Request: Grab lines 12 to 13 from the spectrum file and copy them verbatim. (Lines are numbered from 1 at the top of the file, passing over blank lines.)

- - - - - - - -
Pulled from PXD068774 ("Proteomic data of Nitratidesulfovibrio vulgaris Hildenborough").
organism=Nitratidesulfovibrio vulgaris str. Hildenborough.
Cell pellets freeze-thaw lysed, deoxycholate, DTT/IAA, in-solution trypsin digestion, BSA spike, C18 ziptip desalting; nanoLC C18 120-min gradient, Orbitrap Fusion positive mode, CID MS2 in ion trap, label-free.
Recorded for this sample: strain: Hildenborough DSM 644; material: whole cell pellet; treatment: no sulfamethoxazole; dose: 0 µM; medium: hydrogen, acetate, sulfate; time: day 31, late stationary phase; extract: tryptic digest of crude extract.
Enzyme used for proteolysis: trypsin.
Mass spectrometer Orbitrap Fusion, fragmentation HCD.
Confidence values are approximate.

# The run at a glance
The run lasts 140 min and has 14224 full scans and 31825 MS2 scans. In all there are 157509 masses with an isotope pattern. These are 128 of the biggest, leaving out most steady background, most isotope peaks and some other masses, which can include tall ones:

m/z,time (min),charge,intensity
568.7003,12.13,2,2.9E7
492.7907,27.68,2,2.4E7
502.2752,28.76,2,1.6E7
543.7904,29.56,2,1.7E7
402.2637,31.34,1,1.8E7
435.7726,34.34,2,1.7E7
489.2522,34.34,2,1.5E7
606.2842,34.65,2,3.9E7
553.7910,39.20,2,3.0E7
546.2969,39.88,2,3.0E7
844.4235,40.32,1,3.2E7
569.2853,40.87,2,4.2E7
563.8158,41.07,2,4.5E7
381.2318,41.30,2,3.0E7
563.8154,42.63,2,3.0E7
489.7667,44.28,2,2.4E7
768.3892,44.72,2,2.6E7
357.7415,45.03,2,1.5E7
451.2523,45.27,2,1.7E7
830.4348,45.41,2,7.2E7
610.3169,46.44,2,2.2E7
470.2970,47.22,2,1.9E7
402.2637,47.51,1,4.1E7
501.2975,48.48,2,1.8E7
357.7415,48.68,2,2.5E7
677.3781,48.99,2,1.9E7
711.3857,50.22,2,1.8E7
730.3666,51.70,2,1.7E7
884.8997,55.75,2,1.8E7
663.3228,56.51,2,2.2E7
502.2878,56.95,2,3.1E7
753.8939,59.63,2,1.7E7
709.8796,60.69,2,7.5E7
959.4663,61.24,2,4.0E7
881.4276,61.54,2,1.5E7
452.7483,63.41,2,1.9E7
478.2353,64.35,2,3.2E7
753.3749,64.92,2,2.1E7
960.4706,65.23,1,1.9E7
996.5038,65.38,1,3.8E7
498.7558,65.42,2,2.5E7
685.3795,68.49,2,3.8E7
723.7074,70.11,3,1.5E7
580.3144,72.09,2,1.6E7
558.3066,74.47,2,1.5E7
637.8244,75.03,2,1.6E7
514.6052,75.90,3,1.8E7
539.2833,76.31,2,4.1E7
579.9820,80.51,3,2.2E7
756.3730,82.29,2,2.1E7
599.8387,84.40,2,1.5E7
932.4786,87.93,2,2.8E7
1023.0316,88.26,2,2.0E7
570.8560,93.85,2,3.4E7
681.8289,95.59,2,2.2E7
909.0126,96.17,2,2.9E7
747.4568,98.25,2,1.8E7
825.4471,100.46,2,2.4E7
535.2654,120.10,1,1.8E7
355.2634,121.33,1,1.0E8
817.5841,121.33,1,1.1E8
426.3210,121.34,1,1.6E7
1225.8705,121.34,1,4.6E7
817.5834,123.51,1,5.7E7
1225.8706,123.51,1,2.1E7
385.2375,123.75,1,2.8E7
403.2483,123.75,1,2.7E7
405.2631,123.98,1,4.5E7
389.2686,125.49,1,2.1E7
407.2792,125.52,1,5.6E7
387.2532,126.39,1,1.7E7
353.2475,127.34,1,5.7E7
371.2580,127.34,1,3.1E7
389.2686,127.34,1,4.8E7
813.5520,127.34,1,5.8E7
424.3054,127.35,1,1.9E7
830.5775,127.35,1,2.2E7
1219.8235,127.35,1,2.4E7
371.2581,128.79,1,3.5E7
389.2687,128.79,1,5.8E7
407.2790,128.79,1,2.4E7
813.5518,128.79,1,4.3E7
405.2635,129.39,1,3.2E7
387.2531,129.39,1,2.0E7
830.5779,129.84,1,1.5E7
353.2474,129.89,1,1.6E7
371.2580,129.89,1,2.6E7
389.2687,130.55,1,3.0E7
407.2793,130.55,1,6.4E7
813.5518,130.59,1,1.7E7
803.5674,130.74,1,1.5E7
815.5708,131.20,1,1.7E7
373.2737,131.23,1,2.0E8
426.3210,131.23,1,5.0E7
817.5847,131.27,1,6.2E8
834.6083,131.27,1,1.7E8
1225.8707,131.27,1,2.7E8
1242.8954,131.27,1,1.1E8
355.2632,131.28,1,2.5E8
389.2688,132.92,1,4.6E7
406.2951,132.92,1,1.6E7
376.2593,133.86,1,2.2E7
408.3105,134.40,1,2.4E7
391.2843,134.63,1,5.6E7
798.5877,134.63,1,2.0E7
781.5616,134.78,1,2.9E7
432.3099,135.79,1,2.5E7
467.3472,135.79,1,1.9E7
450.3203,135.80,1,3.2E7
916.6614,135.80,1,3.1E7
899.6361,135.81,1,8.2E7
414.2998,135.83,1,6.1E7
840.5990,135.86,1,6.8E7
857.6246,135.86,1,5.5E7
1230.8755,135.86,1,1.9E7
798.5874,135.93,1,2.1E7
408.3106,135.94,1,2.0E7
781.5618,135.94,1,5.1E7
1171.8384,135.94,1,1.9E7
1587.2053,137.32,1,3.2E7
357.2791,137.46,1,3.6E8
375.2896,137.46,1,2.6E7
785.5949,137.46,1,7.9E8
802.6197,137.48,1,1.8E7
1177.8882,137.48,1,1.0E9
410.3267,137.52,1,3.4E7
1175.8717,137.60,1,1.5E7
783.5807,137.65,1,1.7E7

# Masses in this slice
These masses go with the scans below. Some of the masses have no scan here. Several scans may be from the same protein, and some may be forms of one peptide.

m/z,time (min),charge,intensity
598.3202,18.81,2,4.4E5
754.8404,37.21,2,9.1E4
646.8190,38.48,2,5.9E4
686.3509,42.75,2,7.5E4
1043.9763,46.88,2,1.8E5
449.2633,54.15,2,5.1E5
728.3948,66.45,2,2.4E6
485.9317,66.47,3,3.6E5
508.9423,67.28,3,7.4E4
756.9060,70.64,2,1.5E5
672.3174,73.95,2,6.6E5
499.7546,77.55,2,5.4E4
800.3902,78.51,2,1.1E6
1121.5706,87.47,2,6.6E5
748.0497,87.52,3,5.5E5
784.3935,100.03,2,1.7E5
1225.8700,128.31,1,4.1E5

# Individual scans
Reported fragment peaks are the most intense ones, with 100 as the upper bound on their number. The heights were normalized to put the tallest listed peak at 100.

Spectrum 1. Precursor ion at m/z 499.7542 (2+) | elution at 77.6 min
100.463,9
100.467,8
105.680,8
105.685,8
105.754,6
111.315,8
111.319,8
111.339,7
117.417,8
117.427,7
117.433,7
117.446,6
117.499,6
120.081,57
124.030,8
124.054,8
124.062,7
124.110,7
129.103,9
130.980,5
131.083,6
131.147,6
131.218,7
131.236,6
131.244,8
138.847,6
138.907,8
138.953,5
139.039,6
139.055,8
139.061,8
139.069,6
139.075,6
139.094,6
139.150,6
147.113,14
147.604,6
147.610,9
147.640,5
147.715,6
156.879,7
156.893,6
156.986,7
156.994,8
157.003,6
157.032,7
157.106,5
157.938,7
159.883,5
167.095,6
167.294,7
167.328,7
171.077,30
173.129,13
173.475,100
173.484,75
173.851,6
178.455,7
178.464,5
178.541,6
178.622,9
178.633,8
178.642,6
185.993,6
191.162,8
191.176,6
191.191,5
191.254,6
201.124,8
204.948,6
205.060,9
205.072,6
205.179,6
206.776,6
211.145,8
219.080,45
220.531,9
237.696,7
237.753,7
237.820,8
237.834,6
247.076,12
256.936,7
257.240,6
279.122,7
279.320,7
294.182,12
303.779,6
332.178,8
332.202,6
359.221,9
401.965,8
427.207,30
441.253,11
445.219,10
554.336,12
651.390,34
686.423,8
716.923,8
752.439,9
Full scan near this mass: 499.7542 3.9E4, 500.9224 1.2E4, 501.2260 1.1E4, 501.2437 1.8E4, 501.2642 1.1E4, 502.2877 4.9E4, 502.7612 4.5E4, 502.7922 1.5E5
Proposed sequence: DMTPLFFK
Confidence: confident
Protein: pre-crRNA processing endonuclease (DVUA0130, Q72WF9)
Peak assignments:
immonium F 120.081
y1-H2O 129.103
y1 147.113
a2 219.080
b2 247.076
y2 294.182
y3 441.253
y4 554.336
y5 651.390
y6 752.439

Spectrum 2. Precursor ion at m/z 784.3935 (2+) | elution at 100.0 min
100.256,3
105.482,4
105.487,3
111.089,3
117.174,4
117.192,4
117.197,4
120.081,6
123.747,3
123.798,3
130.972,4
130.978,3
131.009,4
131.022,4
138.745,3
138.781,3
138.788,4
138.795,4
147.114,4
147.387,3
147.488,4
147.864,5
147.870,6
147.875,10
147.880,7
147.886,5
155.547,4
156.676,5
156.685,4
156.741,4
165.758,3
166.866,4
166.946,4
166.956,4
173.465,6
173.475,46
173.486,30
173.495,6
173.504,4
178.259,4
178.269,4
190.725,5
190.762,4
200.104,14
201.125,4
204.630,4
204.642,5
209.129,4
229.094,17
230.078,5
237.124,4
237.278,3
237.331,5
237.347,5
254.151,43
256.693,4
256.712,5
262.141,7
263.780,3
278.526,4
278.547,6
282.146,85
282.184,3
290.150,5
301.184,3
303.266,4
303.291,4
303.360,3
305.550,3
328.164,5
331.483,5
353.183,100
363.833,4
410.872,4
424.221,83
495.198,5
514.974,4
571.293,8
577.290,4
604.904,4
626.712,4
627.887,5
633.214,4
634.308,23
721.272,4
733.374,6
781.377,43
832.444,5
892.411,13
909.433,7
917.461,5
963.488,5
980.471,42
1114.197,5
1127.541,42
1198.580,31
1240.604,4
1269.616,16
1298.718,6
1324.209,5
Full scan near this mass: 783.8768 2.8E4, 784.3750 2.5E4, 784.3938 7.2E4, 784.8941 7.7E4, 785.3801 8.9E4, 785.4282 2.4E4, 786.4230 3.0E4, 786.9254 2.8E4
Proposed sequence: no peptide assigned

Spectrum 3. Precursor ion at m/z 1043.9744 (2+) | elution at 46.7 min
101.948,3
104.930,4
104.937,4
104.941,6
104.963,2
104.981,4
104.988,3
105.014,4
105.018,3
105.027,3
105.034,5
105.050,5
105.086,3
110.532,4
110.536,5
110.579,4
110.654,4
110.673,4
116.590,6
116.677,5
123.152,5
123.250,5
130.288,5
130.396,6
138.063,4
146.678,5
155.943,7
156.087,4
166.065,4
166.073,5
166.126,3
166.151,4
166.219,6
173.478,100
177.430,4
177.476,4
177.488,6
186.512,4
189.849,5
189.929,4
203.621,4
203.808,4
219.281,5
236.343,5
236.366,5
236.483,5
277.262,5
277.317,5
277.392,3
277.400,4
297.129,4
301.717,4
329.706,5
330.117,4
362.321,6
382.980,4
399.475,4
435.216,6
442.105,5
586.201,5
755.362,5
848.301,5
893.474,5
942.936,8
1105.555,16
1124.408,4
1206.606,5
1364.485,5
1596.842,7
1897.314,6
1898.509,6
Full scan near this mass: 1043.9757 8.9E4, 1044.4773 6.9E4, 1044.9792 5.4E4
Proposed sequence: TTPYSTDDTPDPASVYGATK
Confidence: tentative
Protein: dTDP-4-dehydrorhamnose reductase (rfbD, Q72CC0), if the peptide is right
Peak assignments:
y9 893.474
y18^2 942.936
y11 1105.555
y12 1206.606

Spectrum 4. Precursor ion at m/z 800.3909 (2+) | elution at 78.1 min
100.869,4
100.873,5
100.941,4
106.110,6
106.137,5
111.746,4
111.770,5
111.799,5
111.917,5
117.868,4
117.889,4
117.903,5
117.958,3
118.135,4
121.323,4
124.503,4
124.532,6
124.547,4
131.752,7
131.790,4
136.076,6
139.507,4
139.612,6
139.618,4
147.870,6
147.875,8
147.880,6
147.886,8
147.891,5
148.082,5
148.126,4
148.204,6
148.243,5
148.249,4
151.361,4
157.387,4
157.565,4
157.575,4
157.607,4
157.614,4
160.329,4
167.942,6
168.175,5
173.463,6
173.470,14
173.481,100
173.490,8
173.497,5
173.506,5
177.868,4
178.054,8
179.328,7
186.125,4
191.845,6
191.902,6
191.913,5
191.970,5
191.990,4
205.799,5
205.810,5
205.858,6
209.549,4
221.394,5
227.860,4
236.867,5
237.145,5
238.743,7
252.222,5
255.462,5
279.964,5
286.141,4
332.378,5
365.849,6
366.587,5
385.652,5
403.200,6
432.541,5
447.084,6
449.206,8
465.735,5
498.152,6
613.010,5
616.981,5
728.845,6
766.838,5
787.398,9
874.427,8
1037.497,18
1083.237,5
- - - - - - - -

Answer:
492.7907,27.68,2,2.4E7
502.2752,28.76,2,1.6E7